It’s fascinating. I mean, absolutely fascinating and the fact that you have identified the fact that a different word is used. You wonder you wonder whether there was a different experience or you wonder whether the Torah is not quite sure you know what that means; how you express a hardening of the heart. Because it’s not something that we see anywhere else in the Torah, this you’ll get to in a minute. The fact of course, that the idea of hardening a heart, and therefore preventing him from repenting is something that you don’t find anywhere else in the Torah. So, you know, it’s almost as if the Torah itself is struggling to express it properly.

Geoffrey Stern  05:24

Well, that’s a perfect segue….  in the introduction, I said, we were going to try to survey but nonetheless stay away from the polemics and the philosophical question of how can Pharaoh have freewill, and nonetheless, God be omnipotent. But you have to mention it. And I think the truth is that because the rabbis were so sensitive to that question of how can you judge Pharaoh, if you’re in fact, manipulating him? How can you expect him to repent if you’ve closed the gates of repentance? Because they were so sensitive to that question, it made them focus on all of the various nuances that we’re going to discuss. So, we kind of ourselves can exploit it. So, Rashi starts right from the beginning, and he is clearly sensitive to this issue, and he says in Exodus 7: 3 is commentary. He says, מֵאַחַר שֶׁהִרְשִׁיעַ , that I will allow Pharaoh’s heart to harden, since he has already wickedly resisted me. Rashi and many of the commentators are trying to say that making Pharaoh’s heart hard was a progression. And it started from Pharaoh himself, that he was evil. He had a heart that was insensitive, and was pushing him in the direction that he went. And God simply exploited it. But it started, the precipitation was from Pharaoh himself. Last week we talked about the first three plagues, and how they related to Aaron and Moses. Now the rabbi’s look at the first five plagues. And he says in the case of the first five plagues, it is not stated, The Lord hardened Pharaoh’s heart, but Pharaoh’s heart was hardened. So again, sensitivity to this issue, made them look into the weeds and come up with this thing that the first five plagues, Pharaoh hardened his own heart, if you will. And then afterwards, God took advantage of that. What How does that sound to you? Good.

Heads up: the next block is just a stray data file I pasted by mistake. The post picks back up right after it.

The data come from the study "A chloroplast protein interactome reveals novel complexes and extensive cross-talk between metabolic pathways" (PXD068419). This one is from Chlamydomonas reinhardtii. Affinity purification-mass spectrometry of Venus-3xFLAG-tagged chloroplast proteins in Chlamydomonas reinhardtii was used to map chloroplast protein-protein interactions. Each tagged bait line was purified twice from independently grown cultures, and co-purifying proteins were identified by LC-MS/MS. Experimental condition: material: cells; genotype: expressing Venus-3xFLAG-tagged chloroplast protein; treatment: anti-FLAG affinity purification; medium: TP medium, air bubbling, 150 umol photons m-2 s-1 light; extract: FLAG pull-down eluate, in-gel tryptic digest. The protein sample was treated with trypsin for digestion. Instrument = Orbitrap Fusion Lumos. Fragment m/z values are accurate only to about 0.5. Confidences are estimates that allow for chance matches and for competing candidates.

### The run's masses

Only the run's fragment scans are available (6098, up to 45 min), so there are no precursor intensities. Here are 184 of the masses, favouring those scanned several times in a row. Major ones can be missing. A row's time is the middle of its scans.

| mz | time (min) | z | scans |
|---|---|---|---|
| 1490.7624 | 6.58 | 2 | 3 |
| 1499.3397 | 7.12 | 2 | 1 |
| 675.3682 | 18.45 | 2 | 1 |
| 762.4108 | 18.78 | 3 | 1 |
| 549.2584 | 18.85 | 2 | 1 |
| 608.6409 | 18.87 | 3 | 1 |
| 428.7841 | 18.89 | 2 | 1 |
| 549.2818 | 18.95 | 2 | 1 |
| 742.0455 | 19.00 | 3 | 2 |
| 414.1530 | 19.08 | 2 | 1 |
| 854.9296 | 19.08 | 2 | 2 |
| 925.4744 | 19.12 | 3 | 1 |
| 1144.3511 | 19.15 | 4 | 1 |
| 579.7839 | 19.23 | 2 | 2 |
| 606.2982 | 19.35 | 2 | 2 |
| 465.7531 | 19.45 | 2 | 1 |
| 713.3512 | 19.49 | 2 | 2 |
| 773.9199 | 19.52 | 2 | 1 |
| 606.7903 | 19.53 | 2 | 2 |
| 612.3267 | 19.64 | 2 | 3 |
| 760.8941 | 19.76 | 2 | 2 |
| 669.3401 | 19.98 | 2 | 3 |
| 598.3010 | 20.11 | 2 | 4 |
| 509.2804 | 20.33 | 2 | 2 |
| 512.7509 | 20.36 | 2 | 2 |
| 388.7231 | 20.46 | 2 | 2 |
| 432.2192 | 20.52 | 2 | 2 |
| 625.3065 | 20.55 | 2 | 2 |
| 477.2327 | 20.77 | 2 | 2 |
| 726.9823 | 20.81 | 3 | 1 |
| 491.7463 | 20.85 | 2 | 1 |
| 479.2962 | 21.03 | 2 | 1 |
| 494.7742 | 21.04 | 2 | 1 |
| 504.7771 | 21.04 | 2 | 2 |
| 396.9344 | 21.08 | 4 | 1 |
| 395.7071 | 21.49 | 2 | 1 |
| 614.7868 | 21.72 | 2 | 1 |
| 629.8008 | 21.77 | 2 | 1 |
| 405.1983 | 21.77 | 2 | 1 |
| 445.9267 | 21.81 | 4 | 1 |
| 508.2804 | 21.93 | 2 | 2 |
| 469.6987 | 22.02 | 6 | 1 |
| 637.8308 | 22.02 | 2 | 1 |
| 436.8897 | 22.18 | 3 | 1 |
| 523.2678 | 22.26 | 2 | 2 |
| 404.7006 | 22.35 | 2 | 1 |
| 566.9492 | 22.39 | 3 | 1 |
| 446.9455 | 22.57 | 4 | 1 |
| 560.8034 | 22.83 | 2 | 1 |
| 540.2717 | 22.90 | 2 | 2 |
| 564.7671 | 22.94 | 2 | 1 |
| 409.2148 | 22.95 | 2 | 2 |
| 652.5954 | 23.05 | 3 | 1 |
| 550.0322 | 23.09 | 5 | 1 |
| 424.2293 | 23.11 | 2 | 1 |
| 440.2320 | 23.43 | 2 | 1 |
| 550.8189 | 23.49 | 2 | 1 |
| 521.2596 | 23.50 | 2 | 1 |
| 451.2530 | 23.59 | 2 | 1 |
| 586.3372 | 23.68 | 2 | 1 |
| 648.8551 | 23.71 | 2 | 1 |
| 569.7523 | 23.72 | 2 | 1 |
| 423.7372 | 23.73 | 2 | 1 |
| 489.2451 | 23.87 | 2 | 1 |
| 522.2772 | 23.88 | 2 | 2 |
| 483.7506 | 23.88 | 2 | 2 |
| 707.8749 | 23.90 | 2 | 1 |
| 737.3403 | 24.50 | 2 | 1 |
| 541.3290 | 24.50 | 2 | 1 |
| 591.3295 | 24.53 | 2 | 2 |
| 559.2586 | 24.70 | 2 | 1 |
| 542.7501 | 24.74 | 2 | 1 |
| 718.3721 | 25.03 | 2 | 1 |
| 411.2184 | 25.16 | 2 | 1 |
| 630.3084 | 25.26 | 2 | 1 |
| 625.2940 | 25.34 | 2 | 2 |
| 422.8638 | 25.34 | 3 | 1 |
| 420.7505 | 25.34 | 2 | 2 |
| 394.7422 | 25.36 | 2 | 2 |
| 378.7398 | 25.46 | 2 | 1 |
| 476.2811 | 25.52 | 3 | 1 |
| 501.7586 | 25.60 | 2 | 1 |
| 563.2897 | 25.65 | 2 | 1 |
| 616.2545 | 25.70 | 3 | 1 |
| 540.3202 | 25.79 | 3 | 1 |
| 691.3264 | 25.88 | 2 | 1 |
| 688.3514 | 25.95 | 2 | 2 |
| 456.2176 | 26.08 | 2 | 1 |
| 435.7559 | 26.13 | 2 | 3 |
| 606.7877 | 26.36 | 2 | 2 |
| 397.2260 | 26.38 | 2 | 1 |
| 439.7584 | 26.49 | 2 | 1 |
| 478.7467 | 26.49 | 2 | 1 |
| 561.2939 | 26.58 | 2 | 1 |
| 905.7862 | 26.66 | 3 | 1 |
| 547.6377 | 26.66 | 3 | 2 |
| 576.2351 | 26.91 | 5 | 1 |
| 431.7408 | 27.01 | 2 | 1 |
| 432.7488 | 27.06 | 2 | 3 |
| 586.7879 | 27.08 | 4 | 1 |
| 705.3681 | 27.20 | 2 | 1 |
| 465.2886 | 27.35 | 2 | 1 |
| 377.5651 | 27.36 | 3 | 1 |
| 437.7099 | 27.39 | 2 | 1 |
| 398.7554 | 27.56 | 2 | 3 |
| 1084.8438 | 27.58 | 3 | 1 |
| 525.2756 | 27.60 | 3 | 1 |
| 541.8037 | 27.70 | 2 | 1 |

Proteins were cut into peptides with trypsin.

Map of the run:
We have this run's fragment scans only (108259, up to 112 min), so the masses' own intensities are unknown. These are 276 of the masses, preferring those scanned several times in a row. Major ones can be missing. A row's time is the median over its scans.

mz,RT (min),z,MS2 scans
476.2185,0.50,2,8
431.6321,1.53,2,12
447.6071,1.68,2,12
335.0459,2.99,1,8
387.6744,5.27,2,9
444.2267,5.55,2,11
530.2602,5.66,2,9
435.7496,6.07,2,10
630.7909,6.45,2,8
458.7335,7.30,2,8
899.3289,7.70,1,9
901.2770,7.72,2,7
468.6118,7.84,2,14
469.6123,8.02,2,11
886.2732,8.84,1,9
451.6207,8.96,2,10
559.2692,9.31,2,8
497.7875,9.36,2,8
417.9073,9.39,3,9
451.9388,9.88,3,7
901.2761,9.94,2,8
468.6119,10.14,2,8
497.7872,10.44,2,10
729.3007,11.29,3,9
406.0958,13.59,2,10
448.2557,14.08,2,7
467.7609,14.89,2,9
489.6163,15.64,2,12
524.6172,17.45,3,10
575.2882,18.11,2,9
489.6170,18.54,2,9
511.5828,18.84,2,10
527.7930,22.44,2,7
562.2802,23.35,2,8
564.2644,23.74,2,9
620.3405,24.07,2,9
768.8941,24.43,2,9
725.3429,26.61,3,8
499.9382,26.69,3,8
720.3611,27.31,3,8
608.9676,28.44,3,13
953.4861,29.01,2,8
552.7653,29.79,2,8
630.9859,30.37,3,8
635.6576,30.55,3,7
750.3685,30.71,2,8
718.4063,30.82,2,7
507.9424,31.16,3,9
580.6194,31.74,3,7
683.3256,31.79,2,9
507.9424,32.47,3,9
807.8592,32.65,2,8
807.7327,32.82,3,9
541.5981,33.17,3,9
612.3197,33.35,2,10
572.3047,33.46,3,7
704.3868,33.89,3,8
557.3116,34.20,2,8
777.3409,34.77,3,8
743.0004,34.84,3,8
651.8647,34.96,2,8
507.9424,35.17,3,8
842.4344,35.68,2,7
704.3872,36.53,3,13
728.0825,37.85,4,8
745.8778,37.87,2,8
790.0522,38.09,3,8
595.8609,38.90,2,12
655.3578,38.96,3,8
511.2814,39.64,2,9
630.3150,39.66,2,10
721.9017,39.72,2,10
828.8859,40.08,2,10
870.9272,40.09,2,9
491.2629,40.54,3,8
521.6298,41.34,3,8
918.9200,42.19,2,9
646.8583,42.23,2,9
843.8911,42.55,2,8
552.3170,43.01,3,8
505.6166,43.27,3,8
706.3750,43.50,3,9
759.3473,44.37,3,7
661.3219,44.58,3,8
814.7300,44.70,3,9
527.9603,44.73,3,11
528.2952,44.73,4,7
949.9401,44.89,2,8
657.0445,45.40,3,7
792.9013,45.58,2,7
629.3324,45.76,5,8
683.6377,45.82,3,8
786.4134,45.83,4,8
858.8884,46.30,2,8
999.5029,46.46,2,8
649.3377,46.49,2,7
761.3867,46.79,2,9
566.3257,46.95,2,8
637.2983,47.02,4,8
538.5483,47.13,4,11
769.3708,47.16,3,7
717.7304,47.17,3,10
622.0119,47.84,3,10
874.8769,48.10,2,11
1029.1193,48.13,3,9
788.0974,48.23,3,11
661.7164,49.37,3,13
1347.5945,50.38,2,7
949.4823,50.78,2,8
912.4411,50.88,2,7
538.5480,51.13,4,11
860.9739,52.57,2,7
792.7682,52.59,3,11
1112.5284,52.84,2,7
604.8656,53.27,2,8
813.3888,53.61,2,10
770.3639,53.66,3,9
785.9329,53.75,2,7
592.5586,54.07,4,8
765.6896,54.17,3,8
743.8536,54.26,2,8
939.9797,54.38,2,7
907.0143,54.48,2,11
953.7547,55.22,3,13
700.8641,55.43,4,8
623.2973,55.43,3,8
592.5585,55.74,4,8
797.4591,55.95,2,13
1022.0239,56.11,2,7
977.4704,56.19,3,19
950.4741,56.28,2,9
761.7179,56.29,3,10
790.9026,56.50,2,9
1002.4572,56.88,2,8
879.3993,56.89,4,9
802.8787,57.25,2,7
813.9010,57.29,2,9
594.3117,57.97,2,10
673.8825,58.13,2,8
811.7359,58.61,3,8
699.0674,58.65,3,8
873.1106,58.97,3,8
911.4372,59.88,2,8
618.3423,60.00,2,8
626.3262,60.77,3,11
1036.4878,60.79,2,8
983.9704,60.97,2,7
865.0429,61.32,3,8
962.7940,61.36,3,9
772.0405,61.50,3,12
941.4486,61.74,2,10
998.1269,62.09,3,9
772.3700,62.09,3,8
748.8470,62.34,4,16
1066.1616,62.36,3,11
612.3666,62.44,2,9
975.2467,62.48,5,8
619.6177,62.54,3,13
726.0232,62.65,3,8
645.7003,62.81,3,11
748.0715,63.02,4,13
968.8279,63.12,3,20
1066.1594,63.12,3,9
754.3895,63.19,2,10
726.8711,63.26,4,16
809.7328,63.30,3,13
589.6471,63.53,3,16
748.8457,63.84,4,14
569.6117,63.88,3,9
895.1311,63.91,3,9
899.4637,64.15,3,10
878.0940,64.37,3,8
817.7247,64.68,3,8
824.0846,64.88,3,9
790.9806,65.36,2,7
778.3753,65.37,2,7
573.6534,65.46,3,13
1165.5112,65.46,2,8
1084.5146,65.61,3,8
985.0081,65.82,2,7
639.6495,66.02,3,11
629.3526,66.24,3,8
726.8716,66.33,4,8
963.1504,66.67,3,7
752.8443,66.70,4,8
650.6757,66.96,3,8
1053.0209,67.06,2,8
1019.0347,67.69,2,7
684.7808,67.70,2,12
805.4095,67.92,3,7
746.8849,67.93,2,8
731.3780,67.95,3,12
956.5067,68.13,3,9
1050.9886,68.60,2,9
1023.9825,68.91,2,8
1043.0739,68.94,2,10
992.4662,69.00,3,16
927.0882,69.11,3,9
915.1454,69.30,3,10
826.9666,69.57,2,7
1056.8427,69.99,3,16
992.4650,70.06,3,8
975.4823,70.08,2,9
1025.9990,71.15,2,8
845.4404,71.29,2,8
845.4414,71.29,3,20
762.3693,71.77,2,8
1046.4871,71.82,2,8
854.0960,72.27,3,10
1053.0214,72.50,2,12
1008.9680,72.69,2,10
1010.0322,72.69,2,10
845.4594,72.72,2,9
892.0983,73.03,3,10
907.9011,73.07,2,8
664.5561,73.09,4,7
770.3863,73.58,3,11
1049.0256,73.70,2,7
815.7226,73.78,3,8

Adam Mintz  07:45

I mean, that sounds exactly right. But what I find interesting, of course, when you get to get to this in a later source, is this is the idea of what we call Midah Keneget Midah…  and that is that Pharaoh deserved it, since he had wickedly resisted me. And it has manifest to me that the heathen nations by no spiritual satisfaction, and setting their whole hearts return to me, it is better than his heart should be hardened should be hardened, in order that my signs may be multiplied against him, so that he may recognize my divine power. The idea that this is the punishment, you know, this is something that I say every week in my parsha class that I give in shul before davening and that is that Rashi has the following view in terms of people in the Chumash. Rashi divides the people in the Chumash into two very binary categories. You’re either good or you’re bad. There’s nobody in the middle. All the people in Bereshit, right? Yaakov is good. Esau is bad. Yitzchak is good. Ishmael is bad. And here Rashi is very clear. Pharaoh is bad. The reason that God hardens his heart is because Pharaoh is bad. And therefore he deserves it.  That’s a strong term. Know that this is the way God punishes him. He deserves it. But I think that’s something especially because you have the Ramban and you have some other views that I think that’s important to say here, Pharaoh is a bad guy and he deserves.

Geoffrey Stern  09:18